American government is on a trailblazing journey towards a paperless society. As of 1996, U.S. welfare reform legislation mandates that every state replace its paper food stamp system with an Electronic Benefit Transfer (EBT) scheme by the year 2002.
Already, many states use magnetic-stripe cards, an online technology that's compatible with every ATM up and down Main Street, USA. "Most states are looking for the lowest-cost solution," said Tim O'Conner, director of the USDA Food Stamp Program. "At some point, we will see a migration from online to offline [smart card] technology, but right now we're still looking to get out of paper and into electronics. And since ATMs are everywhere, most states just say, 'Let's ride the commercial infrastructure.' Thus, magnetic-stripe cards represent EBT's first step."
Ohio and Wyoming, however, decided to leap ahead with offline EBT technology in the form of smart cards. Ohio just paid Citibank $7 million to install smart cards and run the state's EBT program through June 1, 2003. Wyoming is currently reviewing similar contract proposals before the state expands its EBT smart card program statewide. "As far as the states go, it's being looked at as a pioneering effort," said Terry Williams, Wyoming EBT smart card project manager.
Why Smart Cards?
Smart card technology has really advanced in the last several years, and its pace has increased exponentially. Today, these little plastic cards can receive, process, store and transmit thousands of bytes of data. It all happens in a dime-sized metallic plate that houses a central processing unit, random access memory and data storage.
"The main advantage of smart cards is that they offer a secure, portable data file," said Dan Cunningham, president of the Smart Card Industry Association. "They can carry their attributes with them instead of having them stored elsewhere. It allows an individual to keep their information private in their own cards."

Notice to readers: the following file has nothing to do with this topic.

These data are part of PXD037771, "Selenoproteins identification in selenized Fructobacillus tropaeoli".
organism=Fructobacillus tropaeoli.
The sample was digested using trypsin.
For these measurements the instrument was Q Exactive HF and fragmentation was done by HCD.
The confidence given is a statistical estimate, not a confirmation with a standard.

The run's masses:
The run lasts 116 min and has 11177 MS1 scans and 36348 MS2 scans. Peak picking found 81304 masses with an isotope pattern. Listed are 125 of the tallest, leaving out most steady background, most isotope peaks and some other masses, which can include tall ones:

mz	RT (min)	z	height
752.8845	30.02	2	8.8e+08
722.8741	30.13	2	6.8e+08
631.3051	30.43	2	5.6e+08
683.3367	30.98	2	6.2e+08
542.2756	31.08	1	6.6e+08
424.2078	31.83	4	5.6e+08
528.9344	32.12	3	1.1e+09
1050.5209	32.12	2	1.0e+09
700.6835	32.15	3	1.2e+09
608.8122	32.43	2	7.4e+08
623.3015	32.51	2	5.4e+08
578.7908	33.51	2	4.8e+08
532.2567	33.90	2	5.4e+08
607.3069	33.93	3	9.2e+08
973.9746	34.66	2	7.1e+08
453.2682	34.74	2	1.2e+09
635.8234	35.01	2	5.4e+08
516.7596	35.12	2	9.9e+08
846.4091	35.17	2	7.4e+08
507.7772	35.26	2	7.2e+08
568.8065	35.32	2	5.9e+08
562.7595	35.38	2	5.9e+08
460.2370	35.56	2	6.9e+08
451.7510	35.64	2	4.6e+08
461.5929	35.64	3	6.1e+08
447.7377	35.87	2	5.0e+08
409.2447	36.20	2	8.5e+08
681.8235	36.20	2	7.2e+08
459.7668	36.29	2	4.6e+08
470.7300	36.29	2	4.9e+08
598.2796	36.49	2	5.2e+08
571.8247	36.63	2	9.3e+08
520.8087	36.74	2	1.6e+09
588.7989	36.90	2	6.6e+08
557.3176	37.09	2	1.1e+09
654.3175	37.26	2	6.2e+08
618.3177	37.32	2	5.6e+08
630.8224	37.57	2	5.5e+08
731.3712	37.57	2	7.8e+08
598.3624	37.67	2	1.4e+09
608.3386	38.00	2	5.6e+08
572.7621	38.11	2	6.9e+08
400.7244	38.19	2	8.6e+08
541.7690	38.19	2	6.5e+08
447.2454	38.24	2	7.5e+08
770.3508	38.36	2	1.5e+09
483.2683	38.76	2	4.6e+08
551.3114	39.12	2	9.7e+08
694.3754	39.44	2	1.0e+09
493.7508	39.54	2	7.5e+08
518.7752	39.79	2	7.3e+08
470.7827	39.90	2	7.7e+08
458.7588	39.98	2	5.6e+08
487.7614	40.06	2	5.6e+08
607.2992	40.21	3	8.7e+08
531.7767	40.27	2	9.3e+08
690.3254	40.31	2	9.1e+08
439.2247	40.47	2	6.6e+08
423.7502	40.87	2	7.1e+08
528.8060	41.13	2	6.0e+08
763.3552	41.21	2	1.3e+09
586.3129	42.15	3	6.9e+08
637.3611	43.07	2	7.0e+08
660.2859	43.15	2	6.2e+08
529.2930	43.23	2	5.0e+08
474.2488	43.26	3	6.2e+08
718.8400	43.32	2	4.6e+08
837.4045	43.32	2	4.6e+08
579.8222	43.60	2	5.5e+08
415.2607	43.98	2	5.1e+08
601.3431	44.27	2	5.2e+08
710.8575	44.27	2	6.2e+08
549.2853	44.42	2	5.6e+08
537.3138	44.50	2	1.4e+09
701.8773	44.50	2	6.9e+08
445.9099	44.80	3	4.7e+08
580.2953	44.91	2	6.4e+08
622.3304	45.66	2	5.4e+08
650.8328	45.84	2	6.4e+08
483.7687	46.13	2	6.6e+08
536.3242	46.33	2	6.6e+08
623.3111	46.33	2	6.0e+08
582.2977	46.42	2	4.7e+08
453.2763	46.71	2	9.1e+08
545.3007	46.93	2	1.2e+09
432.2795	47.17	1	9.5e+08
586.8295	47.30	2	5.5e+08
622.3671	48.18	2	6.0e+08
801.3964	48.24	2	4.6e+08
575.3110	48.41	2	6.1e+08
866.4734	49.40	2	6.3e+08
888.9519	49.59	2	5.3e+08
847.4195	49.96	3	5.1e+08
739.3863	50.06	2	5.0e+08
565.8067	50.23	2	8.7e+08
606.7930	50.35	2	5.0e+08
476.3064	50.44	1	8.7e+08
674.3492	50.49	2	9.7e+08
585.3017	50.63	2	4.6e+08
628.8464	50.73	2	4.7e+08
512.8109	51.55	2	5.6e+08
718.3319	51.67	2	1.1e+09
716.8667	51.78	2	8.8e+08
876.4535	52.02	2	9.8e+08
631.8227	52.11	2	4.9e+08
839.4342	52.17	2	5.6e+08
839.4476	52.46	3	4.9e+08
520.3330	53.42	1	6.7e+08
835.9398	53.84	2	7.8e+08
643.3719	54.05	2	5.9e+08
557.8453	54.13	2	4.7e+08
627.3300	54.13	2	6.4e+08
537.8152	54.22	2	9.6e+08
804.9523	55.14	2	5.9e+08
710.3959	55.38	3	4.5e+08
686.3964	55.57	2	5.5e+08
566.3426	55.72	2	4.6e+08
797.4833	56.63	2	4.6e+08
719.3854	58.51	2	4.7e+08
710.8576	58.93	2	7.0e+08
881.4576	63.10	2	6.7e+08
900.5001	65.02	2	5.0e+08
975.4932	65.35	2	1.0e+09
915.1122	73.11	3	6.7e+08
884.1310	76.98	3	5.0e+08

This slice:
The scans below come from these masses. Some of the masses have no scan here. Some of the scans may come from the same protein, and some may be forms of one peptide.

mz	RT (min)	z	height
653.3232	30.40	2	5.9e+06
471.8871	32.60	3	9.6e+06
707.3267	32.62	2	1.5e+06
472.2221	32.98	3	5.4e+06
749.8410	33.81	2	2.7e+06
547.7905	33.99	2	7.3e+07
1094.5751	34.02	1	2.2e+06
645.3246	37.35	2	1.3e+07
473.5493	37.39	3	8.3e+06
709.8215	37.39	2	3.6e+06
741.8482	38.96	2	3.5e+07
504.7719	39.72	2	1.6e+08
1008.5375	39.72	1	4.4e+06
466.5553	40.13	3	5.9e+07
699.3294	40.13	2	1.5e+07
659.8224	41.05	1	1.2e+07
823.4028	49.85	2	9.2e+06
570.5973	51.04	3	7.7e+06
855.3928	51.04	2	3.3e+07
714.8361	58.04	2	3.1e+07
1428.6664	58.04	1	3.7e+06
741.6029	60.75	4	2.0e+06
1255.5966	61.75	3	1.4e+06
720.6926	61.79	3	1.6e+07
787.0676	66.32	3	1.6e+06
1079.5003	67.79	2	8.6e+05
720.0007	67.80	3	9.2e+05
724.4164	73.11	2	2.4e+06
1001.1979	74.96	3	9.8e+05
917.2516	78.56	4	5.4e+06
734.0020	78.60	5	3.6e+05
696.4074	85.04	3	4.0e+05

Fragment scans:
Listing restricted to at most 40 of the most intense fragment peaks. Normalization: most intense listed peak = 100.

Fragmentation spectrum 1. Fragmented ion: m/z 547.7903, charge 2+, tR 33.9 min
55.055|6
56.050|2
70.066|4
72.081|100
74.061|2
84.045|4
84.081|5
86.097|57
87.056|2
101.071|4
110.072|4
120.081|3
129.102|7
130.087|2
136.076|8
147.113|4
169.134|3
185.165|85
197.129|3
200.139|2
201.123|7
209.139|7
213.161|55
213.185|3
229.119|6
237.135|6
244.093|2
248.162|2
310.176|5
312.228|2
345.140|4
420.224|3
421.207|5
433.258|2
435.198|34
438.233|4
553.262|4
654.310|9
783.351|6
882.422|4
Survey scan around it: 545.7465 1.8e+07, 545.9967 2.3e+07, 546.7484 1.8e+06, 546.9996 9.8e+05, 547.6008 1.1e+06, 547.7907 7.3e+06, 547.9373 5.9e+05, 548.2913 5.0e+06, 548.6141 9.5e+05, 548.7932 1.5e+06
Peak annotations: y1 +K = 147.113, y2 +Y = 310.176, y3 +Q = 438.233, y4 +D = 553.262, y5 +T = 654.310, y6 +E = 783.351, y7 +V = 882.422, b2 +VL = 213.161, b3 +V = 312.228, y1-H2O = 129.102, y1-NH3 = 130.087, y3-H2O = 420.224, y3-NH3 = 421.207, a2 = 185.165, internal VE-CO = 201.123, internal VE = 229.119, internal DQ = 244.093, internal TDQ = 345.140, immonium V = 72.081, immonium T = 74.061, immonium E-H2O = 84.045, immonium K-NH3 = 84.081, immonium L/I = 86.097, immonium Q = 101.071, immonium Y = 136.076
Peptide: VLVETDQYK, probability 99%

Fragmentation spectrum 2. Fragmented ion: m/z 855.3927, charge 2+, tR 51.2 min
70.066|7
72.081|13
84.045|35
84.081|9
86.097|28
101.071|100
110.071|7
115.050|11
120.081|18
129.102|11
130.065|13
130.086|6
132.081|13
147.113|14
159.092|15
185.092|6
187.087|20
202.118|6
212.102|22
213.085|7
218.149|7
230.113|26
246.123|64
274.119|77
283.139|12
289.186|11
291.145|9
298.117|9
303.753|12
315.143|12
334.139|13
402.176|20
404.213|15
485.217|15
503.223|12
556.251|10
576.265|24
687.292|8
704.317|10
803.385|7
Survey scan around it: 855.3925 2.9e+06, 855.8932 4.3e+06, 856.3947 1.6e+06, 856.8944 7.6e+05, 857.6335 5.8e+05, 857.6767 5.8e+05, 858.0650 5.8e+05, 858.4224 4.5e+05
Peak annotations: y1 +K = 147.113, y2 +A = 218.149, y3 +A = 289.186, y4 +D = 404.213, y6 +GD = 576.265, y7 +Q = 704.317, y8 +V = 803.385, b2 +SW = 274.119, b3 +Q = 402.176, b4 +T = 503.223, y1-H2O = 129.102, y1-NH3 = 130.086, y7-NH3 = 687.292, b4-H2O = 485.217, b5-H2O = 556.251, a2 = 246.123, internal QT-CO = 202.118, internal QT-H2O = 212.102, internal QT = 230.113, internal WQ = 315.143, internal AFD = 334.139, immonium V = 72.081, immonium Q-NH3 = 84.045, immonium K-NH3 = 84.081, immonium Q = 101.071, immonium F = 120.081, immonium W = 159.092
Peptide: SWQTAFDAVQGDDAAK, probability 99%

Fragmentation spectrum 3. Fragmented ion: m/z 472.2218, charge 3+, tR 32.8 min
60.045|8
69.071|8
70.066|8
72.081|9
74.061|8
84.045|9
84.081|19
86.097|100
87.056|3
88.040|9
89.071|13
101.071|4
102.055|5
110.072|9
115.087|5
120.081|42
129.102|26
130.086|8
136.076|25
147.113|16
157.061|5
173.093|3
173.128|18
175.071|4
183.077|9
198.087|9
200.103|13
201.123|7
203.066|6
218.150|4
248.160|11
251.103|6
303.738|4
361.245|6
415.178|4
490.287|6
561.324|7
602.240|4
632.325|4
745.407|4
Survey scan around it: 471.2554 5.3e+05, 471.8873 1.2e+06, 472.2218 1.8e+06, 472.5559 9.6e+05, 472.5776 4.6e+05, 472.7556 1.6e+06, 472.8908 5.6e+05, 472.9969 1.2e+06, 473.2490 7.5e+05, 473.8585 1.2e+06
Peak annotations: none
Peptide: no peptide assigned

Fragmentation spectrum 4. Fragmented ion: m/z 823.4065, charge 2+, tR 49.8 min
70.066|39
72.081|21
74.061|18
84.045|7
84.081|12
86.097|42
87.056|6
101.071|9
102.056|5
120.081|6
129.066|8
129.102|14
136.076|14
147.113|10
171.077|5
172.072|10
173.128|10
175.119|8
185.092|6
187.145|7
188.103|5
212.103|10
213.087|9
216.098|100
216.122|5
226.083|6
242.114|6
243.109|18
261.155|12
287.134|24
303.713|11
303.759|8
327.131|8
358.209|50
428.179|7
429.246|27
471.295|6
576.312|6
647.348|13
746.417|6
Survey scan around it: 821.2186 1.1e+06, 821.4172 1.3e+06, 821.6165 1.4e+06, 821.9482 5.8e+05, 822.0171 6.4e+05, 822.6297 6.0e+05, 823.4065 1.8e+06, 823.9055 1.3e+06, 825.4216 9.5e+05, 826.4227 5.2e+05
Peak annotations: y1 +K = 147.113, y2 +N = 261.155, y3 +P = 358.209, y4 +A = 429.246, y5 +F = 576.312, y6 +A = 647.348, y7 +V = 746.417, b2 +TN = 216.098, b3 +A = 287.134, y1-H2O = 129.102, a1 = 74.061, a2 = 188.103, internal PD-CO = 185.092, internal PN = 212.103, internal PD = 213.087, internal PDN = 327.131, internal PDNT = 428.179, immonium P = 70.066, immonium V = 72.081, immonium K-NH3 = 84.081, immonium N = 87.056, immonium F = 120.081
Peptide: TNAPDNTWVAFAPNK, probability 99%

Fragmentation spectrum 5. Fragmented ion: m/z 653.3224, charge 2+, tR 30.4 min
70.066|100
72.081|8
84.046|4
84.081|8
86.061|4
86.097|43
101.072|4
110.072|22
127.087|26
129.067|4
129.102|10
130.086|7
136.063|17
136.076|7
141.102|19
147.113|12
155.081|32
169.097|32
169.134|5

With smart card technology, there's no need to dial up to a mainframe. All the interaction takes place between the card and the point-of-sale device. So, if every phone line went down, people could still conduct business as usual.
"Also, recipients prefer electronic issuance to paper coupons because they remove the stigma of using food stamps. And, smart cards offer a lot more security. It's just one of those win, win, win situations," added O'Connor.
Ohio got a head start with smart card technology. The state has hosted pilot programs in Dayton since 1992 and has been planning to roll out a statewide smart card scheme since 1994.
"Right now, smart cards are working nicely for the state," said David Schwartz, Ohio EBT project director. At the beginning of each month, welfare recipients take their smart card in to a clinic to get it loaded up with personal information, including a PIN [personal identification number] and their benefits. They can use it at most retail stores until the benefits run out.
"It really surprised us when the population accepted it so readily," added Schwartz. "There were no concerns or hesitations at all. Now, even the retailers like it because the transaction speed is a lot faster than online [magnetic-stripe cards], and they don't have to worry about a large influx at the end of the month."
Ohio awarded Citibank a seven-year contract to run the system -- an investment the state thinks will pay off in the long run. Officials expect the state's monthly cost of distribution -- per household -- to drop from $3.84 with the old paper system to $2.89 using smart cards. Right now, however, Ohio spends more than states using the existing online technology.
Smart card opponents argue that magnetic-stripe cards provide a much cheaper option than smart cards (by about $7 million in Ohio's case) and that taxpayers would save money if government would simply wait